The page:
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US-Taliban peace talks stuck over definition of violence
US-Taliban peace talks stuck over definition of violence

New Delhi/Kabul, Jan 26 (TIWN) The negotiations for an Afghanistan peace deal between the US and the Taliban are ensnarled over their disagreement on the definition of "reduction in violence".

A few weeks ago, the US and Taliban representatives resumed the stalled negotiations, which President Donald Trump had called off in September last year. The two sides have been holding closed-door parleys in Qatar to finalize the peace deal and gradual withdrawal of the US and NATO forces which launched a war against terror in Afghanistan 18 years ago.

Top officials told IANS that Washington has been feeling frustrated that even as the Taliban had offered to reduce attacks for up to ten days during the drawdown of the US forces from Afghanistan, violence remained high.

As per the South Asia Terrorism Portal (SATP) data, 54 civilians, 32 security forces and 232 militants have been killed since the beginning of this year alone. Last year, 817 civilians, 728 security forces and 10634 militants were killed in the country.

"The deal is continually running into the bottleneck of defining "reduction in violence". Both the sides have a different measure for it," an official source said. "Due to the high level of violence while the negotiations are on, there is tremendous distrust in each other," he added.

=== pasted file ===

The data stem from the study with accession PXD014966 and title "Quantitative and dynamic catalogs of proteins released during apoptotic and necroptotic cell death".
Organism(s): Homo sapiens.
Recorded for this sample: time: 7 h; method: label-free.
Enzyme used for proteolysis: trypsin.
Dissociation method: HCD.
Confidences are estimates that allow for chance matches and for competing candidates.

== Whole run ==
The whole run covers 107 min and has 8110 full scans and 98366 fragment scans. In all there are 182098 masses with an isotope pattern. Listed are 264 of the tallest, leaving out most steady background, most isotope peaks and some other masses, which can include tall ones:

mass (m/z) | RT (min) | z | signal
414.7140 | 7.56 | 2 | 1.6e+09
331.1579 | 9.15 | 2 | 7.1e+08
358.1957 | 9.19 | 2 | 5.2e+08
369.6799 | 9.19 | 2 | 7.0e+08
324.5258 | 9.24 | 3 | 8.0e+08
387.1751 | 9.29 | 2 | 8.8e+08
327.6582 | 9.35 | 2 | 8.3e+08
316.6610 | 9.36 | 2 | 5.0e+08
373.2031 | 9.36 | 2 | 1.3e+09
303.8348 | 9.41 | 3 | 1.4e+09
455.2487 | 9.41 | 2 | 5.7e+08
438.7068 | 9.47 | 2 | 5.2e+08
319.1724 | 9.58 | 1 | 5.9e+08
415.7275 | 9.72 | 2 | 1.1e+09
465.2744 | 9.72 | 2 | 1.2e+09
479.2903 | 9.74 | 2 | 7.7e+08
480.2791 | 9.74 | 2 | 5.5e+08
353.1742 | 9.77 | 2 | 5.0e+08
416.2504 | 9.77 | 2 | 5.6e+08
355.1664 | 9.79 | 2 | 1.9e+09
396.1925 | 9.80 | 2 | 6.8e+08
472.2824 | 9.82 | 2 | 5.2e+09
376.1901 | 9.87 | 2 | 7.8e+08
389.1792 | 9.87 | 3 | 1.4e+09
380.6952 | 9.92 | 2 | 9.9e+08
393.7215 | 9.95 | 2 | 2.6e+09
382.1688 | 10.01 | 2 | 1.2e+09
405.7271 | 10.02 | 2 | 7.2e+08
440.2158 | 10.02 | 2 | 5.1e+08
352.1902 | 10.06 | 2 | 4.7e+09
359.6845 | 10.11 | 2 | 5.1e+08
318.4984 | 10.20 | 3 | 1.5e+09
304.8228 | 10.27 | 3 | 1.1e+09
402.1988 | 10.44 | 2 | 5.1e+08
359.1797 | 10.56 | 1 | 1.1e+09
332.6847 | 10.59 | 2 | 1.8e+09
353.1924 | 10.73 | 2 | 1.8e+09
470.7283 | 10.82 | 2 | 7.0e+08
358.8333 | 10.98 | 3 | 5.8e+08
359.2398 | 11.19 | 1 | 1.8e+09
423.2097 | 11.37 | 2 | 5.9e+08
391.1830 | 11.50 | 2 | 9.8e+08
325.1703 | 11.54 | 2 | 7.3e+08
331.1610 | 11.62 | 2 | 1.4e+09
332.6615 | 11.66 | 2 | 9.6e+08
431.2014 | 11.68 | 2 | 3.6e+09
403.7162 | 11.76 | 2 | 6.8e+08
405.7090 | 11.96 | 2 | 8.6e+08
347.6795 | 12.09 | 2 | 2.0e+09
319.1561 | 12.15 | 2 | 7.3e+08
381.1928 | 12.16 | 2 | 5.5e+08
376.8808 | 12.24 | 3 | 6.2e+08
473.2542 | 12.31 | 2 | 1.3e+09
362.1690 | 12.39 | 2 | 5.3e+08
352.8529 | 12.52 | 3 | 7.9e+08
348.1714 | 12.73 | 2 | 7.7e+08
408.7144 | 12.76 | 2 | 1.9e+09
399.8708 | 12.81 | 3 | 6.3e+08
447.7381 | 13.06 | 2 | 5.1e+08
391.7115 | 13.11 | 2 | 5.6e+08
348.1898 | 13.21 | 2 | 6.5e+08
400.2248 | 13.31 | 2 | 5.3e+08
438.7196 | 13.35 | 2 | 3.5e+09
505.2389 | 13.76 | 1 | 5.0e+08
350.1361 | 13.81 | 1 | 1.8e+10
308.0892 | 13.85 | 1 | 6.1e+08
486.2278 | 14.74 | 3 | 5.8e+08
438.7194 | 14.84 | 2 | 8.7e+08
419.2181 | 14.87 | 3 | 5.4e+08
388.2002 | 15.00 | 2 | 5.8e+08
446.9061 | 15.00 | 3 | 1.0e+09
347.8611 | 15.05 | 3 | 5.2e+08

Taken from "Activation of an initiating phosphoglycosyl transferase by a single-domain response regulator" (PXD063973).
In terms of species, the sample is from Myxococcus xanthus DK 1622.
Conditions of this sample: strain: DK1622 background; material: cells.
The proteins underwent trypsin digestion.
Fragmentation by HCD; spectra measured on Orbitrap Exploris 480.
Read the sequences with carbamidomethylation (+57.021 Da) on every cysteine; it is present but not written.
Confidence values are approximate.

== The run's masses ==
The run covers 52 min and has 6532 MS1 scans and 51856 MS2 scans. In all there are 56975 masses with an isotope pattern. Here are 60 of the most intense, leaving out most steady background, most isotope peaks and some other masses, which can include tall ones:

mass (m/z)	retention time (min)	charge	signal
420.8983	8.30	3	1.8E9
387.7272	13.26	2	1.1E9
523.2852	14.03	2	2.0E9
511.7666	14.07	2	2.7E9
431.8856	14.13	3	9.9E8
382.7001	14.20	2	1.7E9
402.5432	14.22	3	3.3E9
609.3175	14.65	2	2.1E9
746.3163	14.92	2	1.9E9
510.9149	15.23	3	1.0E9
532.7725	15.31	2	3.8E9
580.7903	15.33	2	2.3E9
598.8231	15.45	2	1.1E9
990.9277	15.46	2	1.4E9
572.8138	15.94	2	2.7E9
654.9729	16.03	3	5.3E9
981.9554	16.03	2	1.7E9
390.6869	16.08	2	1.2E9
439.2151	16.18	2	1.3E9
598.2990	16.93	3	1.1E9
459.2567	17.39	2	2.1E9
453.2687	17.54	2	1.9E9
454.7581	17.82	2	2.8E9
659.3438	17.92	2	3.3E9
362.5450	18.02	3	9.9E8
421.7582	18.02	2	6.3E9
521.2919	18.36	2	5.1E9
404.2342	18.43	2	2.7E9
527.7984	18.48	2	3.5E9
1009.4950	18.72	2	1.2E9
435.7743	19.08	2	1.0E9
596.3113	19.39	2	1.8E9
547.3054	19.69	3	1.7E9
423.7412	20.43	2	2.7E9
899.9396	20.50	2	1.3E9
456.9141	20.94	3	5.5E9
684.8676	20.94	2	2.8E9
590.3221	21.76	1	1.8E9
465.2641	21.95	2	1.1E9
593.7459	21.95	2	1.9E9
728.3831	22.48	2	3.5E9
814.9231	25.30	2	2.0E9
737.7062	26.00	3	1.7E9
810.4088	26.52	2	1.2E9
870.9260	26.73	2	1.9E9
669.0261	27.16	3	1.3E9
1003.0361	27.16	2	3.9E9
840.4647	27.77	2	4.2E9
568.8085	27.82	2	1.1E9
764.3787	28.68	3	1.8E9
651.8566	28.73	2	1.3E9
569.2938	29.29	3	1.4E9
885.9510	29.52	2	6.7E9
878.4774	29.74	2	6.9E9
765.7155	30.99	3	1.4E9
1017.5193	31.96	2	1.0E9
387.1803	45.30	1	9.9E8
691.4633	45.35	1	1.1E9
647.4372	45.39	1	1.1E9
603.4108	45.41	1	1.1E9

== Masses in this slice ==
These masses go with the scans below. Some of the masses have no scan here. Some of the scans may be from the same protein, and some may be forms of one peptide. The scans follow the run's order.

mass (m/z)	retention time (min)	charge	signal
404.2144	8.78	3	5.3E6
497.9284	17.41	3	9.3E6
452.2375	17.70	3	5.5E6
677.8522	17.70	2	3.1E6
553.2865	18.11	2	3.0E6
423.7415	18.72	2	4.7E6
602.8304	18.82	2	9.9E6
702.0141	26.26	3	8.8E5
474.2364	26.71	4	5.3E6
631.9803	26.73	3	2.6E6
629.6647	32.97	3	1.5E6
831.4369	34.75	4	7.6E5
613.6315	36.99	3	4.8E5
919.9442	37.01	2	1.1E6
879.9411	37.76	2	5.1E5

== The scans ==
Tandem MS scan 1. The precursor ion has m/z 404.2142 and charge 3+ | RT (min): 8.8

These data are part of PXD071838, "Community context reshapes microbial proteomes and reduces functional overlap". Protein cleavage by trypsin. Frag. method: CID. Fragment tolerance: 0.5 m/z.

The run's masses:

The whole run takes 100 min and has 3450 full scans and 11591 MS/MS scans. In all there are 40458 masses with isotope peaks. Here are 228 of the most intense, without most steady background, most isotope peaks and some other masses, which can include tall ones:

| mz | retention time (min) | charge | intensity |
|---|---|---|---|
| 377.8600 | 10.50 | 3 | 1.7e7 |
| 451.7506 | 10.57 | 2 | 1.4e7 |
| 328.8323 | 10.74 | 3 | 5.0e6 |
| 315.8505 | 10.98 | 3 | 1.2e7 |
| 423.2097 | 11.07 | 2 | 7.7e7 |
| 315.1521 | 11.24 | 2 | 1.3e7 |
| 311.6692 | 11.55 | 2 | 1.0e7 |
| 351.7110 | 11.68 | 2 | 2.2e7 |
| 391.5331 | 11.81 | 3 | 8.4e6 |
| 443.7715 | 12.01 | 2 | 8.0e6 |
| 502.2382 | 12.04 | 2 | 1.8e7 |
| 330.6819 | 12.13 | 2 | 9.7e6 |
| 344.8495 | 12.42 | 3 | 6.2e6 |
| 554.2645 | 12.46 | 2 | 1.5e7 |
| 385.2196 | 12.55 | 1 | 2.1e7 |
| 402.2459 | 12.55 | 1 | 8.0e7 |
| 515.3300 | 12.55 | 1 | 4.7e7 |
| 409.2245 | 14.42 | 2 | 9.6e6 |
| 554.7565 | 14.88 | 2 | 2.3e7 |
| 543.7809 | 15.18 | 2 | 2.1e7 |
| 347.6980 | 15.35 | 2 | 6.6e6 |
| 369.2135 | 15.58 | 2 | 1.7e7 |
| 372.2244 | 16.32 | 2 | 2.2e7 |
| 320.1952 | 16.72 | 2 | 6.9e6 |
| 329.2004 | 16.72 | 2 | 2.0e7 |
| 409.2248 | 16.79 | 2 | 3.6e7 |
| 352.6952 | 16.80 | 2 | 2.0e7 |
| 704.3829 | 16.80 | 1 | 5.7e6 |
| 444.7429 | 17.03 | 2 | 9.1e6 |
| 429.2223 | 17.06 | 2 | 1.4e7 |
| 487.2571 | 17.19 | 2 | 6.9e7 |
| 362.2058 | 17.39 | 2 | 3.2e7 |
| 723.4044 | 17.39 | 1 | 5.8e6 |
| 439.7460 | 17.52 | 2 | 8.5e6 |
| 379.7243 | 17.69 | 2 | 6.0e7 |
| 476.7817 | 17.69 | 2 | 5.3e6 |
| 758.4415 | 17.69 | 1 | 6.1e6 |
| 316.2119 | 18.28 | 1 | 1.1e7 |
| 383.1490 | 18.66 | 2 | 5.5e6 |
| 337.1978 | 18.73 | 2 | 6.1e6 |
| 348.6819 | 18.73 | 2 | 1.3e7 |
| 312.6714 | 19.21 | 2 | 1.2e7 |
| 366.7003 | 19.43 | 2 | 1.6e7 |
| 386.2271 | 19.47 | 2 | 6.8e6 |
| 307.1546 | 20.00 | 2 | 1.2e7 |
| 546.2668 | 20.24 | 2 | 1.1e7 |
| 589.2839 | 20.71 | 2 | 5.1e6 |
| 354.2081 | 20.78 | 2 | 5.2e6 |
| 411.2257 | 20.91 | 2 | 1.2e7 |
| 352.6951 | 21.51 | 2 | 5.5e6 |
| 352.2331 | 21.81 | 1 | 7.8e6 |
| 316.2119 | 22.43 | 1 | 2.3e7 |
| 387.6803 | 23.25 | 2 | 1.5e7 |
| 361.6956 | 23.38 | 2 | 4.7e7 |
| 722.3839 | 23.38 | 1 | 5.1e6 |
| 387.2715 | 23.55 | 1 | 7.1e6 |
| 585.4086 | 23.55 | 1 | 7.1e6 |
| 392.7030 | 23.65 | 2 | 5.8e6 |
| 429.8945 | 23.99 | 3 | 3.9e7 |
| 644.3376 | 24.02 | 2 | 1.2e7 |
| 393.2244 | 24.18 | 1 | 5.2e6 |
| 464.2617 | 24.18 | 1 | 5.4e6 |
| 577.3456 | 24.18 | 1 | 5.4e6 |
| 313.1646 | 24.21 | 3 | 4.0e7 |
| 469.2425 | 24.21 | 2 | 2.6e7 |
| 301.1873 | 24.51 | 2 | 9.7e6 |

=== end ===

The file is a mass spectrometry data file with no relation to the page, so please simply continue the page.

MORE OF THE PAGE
While the US has been demanding a considerable drop in militant violence against the forces before signing a deal, the Taliban have been arguing that a longer and wider ceasefire with the security forces can only be part of the intra-Afghan negotiations over power-sharing at a later stage.

"The Taliban, which has refused to hold direct talks with the Afghanistan government, don''t want to give up their leverage, which essentially comes from violence," said a Pashtun source near the Durand Line, that separates Afghanistan and Pakistan.

The Taliban''s offer of limited reduction in violence, given to the US envoy Zalmay Khalilzad, didn''t draw any support from the Afghanistan government either. Afghan President Ashraf Ghani has rejected their offer arguing that his government would participate in negotiations with Taliban over power-sharing only once a substantial ceasefire was in place.

Interestingly, the Taliban on Tuesday ruled out the possibility of a nationwide ceasefire until the US signed the deal on the troop withdrawal.

The US has around 11,000 troops in Afghanistan and has been gradually withdrawing forces even though the two sides have not signed a deal yet. The Trump administration intends to draw down another 4,000 troops before they sign a peace pact with the Taliban.

Accusing the US of "wasting time", the Taliban on Thursday, said the talks with Zalmay Khalilzad were stuck over a definition of "reduction of violence."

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